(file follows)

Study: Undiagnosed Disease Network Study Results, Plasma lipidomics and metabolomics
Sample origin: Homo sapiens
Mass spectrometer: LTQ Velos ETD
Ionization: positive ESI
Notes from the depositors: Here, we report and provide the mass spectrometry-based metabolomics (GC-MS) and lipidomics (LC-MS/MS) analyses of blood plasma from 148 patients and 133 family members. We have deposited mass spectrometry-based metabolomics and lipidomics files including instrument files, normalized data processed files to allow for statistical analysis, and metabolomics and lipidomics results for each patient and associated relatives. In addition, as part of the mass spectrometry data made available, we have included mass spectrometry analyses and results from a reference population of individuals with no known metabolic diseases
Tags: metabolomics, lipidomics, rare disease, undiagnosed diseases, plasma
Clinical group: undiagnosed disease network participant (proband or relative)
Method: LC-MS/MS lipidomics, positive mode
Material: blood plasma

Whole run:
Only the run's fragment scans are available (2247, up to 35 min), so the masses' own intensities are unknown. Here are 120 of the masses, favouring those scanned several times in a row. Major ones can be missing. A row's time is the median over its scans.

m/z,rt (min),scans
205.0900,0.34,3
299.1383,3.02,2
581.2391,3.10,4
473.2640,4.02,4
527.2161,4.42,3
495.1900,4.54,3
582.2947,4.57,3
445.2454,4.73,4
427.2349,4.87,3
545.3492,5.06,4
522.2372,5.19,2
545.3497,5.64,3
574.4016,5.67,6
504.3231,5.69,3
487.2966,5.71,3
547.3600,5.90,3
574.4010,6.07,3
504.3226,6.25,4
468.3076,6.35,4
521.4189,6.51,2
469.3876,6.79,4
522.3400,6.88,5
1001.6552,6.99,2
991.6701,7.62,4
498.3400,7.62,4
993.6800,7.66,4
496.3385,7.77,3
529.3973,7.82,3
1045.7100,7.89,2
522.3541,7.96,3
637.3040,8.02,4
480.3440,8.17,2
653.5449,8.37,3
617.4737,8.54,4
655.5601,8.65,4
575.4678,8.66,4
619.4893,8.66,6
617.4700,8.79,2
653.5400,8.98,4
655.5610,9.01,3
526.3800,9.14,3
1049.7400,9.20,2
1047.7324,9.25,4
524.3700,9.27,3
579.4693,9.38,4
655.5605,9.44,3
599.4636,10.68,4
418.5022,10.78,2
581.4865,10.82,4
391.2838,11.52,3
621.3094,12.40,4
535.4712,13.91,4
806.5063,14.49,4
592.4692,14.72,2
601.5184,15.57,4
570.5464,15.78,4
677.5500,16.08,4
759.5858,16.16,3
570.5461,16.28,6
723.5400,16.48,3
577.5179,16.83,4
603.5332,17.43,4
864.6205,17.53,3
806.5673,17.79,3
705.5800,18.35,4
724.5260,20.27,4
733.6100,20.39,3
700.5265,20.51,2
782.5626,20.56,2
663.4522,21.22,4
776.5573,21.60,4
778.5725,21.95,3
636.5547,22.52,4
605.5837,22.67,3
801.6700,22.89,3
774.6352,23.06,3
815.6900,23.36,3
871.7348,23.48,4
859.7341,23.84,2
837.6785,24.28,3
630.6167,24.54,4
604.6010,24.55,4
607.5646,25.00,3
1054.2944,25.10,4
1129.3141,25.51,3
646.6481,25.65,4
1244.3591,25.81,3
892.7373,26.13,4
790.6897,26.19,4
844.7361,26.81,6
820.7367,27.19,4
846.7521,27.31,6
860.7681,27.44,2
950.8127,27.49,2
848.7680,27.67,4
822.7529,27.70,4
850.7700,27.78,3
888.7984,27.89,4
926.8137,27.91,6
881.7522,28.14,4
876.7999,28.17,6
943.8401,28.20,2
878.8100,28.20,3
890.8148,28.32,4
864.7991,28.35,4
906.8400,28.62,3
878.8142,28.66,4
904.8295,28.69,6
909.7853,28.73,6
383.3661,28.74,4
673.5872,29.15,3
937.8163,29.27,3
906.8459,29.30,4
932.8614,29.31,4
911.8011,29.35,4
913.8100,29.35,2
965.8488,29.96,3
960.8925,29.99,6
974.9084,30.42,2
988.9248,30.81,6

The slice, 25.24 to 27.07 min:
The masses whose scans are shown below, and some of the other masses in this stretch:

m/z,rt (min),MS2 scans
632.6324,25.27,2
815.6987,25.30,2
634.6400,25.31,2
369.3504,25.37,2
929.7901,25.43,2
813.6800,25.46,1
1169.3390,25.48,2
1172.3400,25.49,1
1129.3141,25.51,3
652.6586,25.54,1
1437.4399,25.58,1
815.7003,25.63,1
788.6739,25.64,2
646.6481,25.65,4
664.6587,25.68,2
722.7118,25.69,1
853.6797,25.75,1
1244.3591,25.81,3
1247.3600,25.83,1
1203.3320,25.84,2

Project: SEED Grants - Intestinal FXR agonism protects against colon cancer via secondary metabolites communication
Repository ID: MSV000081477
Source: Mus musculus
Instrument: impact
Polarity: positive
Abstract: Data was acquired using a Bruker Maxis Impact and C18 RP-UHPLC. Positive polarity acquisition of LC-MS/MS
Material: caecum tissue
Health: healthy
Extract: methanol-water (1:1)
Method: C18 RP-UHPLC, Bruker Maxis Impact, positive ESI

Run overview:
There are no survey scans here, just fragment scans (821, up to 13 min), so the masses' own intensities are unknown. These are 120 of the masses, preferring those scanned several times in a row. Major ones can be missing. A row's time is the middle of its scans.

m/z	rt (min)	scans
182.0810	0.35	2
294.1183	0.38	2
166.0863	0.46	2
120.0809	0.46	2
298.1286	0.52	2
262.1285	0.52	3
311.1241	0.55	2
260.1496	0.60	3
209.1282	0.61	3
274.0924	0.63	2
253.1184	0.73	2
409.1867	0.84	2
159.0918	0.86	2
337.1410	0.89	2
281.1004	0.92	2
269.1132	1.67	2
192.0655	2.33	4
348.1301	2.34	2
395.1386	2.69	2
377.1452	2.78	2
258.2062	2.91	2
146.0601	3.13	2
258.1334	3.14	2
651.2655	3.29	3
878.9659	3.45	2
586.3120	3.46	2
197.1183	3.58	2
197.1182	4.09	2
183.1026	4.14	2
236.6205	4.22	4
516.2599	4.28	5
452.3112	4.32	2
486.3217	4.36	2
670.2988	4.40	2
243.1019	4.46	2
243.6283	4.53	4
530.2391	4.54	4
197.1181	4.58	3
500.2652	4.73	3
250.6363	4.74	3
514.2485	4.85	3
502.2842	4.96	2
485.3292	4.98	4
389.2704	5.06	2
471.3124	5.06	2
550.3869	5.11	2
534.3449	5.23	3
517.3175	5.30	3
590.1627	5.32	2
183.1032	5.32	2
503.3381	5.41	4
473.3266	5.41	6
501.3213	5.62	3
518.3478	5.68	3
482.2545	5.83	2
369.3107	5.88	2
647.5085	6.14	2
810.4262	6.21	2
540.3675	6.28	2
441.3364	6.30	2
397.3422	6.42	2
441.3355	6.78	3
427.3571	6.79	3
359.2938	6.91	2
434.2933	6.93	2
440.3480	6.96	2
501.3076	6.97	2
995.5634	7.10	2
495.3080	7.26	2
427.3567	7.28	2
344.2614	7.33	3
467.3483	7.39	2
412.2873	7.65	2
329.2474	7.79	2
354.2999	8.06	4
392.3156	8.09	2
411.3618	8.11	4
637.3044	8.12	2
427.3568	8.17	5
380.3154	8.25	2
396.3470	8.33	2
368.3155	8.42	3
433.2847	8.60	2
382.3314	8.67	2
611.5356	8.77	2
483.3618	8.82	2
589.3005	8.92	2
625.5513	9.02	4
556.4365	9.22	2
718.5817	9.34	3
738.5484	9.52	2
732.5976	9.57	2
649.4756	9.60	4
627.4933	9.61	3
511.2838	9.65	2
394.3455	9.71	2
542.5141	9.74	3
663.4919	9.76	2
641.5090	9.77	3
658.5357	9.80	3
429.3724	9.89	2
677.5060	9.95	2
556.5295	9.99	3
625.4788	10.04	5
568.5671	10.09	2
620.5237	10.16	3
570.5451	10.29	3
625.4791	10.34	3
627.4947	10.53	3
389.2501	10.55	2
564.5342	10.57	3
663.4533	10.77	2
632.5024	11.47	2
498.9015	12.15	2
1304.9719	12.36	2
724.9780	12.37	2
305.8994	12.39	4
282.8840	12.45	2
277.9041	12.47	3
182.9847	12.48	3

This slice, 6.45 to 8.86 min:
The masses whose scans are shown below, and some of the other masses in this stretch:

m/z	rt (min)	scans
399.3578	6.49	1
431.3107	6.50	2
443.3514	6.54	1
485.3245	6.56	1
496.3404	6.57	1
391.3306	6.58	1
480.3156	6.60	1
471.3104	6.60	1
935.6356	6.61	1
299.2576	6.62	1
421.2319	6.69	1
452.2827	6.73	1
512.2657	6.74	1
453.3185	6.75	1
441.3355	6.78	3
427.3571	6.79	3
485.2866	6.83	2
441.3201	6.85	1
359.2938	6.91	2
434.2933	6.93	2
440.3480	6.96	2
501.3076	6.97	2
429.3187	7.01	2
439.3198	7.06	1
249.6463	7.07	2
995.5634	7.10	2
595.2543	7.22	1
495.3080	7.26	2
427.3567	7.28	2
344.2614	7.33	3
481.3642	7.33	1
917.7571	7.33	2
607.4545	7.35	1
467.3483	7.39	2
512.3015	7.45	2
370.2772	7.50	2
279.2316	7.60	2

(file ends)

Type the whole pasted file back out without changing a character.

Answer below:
Study: Undiagnosed Disease Network Study Results, Plasma lipidomics and metabolomics
Sample origin: Homo sapiens
Mass spectrometer: LTQ Velos ETD
Ionization: positive ESI
Notes from the depositors: Here, we report and provide the mass spectrometry-based metabolomics (GC-MS) and lipidomics (LC-MS/MS) analyses of blood plasma from 148 patients and 133 family members. We have deposited mass spectrometry-based metabolomics and lipidomics files including instrument files, normalized data processed files to allow for statistical analysis, and metabolomics and lipidomics results for each patient and associated relatives. In addition, as part of the mass spectrometry data made available, we have included mass spectrometry analyses and results from a reference population of individuals with no known metabolic diseases
Tags: metabolomics, lipidomics, rare disease, undiagnosed diseases, plasma
Clinical group: undiagnosed disease network participant (proband or relative)
Method: LC-MS/MS lipidomics, positive mode
Material: blood plasma

Whole run:
Only the run's fragment scans are available (2247, up to 35 min), so the masses' own intensities are unknown. Here are 120 of the masses, favouring those scanned several times in a row. Major ones can be missing. A row's time is the median over its scans.

m/z,rt (min),scans
205.0900,0.34,3
299.1383,3.02,2
581.2391,3.10,4
473.2640,4.02,4
527.2161,4.42,3
495.1900,4.54,3
582.2947,4.57,3
445.2454,4.73,4
427.2349,4.87,3
545.3492,5.06,4
522.2372,5.19,2
545.3497,5.64,3
574.4016,5.67,6
504.3231,5.69,3
487.2966,5.71,3
547.3600,5.90,3
574.4010,6.07,3
504.3226,6.25,4
468.3076,6.35,4
521.4189,6.51,2
469.3876,6.79,4
522.3400,6.88,5
1001.6552,6.99,2
991.6701,7.62,4
498.3400,7.62,4
993.6800,7.66,4
496.3385,7.77,3
529.3973,7.82,3
1045.7100,7.89,2
522.3541,7.96,3
637.3040,8.02,4
480.3440,8.17,2
653.5449,8.37,3
617.4737,8.54,4
655.5601,8.65,4
575.4678,8.66,4
619.4893,8.66,6
617.4700,8.79,2
653.5400,8.98,4
655.5610,9.01,3
526.3800,9.14,3
1049.7400,9.20,2
1047.7324,9.25,4
524.3700,9.27,3
579.4693,9.38,4
655.5605,9.44,3
599.4636,10.68,4
418.5022,10.78,2
581.4865,10.82,4
391.2838,11.52,3
621.3094,12.40,4
535.4712,13.91,4
806.5063,14.49,4
592.4692,14.72,2
601.5184,15.57,4
570.5464,15.78,4
677.5500,16.08,4
759.5858,16.16,3
570.5461,16.28,6
723.5400,16.48,3
577.5179,16.83,4
603.5332,17.43,4
864.6205,17.53,3
806.5673,17.79,3
705.5800,18.35,4
724.5260,20.27,4
733.6100,20.39,3
700.5265,20.51,2
782.5626,20.56,2
663.4522,21.22,4
776.5573,21.60,4
778.5725,21.95,3
636.5547,22.52,4
605.5837,22.67,3
801.6700,22.89,3
774.6352,23.06,3
815.6900,23.36,3
871.7348,23.48,4
859.7341,23.84,2
837.6785,24.28,3
630.6167,24.54,4
604.6010,24.55,4
607.5646,25.00,3
1054.2944,25.10,4
1129.3141,25.51,3
646.6481,25.65,4
1244.3591,25.81,3
892.7373,26.13,4
790.6897,26.19,4
844.7361,26.81,6
820.7367,27.19,4
846.7521,27.31,6
860.7681,27.44,2
950.8127,27.49,2
848.7680,27.67,4
822.7529,27.70,4
850.7700,27.78,3
888.7984,27.89,4
926.8137,27.91,6
881.7522,28.14,4
876.7999,28.17,6
943.8401,28.20,2
878.8100,28.20,3
890.8148,28.32,4
864.7991,28.35,4
906.8400,28.62,3
878.8142,28.66,4
904.8295,28.69,6
909.7853,28.73,6
383.3661,28.74,4
673.5872,29.15,3
937.8163,29.27,3
906.8459,29.30,4
932.8614,29.31,4
911.8011,29.35,4
913.8100,29.35,2
965.8488,29.96,3
960.8925,29.99,6
974.9084,30.42,2
988.9248,30.81,6

The slice, 25.24 to 27.07 min:
The masses whose scans are shown below, and some of the other masses in this stretch:

m/z,rt (min),MS2 scans
632.6324,25.27,2
815.6987,25.30,2
634.6400,25.31,2
369.3504,25.37,2
929.7901,25.43,2
813.6800,25.46,1
1169.3390,25.48,2
1172.3400,25.49,1
1129.3141,25.51,3
652.6586,25.54,1
1437.4399,25.58,1
815.7003,25.63,1
788.6739,25.64,2
646.6481,25.65,4
664.6587,25.68,2
722.7118,25.69,1
853.6797,25.75,1
1244.3591,25.81,3
1247.3600,25.83,1
1203.3320,25.84,2

Project: SEED Grants - Intestinal FXR agonism protects against colon cancer via secondary metabolites communication
Repository ID: MSV000081477
Source: Mus musculus
Instrument: impact
Polarity: positive
Abstract: Data was acquired using a Bruker Maxis Impact and C18 RP-UHPLC. Positive polarity acquisition of LC-MS/MS
Material: caecum tissue
Health: healthy
Extract: methanol-water (1:1)
Method: C18 RP-UHPLC, Bruker Maxis Impact, positive ESI

Run overview:
There are no survey scans here, just fragment scans (821, up to 13 min), so the masses' own intensities are unknown. These are 120 of the masses, preferring those scanned several times in a row. Major ones can be missing. A row's time is the middle of its scans.

m/z	rt (min)	scans
182.0810	0.35	2
294.1183	0.38	2
166.0863	0.46	2
120.0809	0.46	2
298.1286	0.52	2
262.1285	0.52	3
311.1241	0.55	2
260.1496	0.60	3
209.1282	0.61	3
274.0924	0.63	2
253.1184	0.73	2
409.1867	0.84	2
159.0918	0.86	2
337.1410	0.89	2
281.1004	0.92	2
269.1132	1.67	2
192.0655	2.33	4
348.1301	2.34	2
395.1386	2.69	2
377.1452	2.78	2
258.2062	2.91	2
146.0601	3.13	2
258.1334	3.14	2
651.2655	3.29	3
878.9659	3.45	2
586.3120	3.46	2
197.1183	3.58	2
197.1182	4.09	2
183.1026	4.14	2
236.6205	4.22	4
516.2599	4.28	5
452.3112	4.32	2
486.3217	4.36	2
670.2988	4.40	2
243.1019	4.46	2
243.6283	4.53	4
530.2391	4.54	4
197.1181	4.58	3
500.2652	4.73	3
250.6363	4.74	3
514.2485	4.85	3
502.2842	4.96	2
485.3292	4.98	4
389.2704	5.06	2
471.3124	5.06	2
550.3869	5.11	2
534.3449	5.23	3
517.3175	5.30	3
590.1627	5.32	2
183.1032	5.32	2
503.3381	5.41	4
473.3266	5.41	6
501.3213	5.62	3
518.3478	5.68	3
482.2545	5.83	2
369.3107	5.88	2
647.5085	6.14	2
810.4262	6.21	2
540.3675	6.28	2
441.3364	6.30	2
397.3422	6.42	2
441.3355	6.78	3
427.3571	6.79	3
359.2938	6.91	2
434.2933	6.93	2
440.3480	6.96	2
501.3076	6.97	2
995.5634	7.10	2
495.3080	7.26	2
427.3567	7.28	2
344.2614	7.33	3
467.3483	7.39	2
412.2873	7.65	2
329.2474	7.79	2
354.2999	8.06	4
392.3156	8.09	2
411.3618	8.11	4
637.3044	8.12	2
427.3568	8.17	5
380.3154	8.25	2
396.3470	8.33	2
368.3155	8.42	3
433.2847	8.60	2
382.3314	8.67	2
611.5356	8.77	2
483.3618	8.82	2
589.3005	8.92	2
625.5513	9.02	4
556.4365	9.22	2
718.5817	9.34	3
738.5484	9.52	2
732.5976	9.57	2
649.4756	9.60	4
627.4933	9.61	3
511.2838	9.65	2
394.3455	9.71	2
542.5141	9.74	3
663.4919	9.76	2
641.5090	9.77	3
658.5357	9.80	3
429.3724	9.89	2
677.5060	9.95	2
556.5295	9.99	3
625.4788	10.04	5
568.5671	10.09	2
620.5237	10.16	3
570.5451	10.29	3
625.4791	10.34	3
627.4947	10.53	3
389.2501	10.55	2
564.5342	10.57	3
663.4533	10.77	2
632.5024	11.47	2
498.9015	12.15	2
1304.9719	12.36	2
724.9780	12.37	2
305.8994	12.39	4
282.8840	12.45	2
277.9041	12.47	3
182.9847	12.48	3

This slice, 6.45 to 8.86 min:
The masses whose scans are shown below, and some of the other masses in this stretch:

m/z	rt (min)	scans
399.3578	6.49	1
431.3107	6.50	2
443.3514	6.54	1
485.3245	6.56	1
496.3404	6.57	1
391.3306	6.58	1
480.3156	6.60	1
471.3104	6.60	1
935.6356	6.61	1
299.2576	6.62	1
421.2319	6.69	1
452.2827	6.73	1
512.2657	6.74	1
453.3185	6.75	1
441.3355	6.78	3
427.3571	6.79	3
485.2866	6.83	2
441.3201	6.85	1
359.2938	6.91	2
434.2933	6.93	2
440.3480	6.96	2
501.3076	6.97	2
429.3187	7.01	2
439.3198	7.06	1
249.6463	7.07	2
995.5634	7.10	2
595.2543	7.22	1
495.3080	7.26	2
427.3567	7.28	2
344.2614	7.33	3
481.3642	7.33	1
917.7571	7.33	2
607.4545	7.35	1
467.3483	7.39	2
512.3015	7.45	2
370.2772	7.50	2
279.2316	7.60	2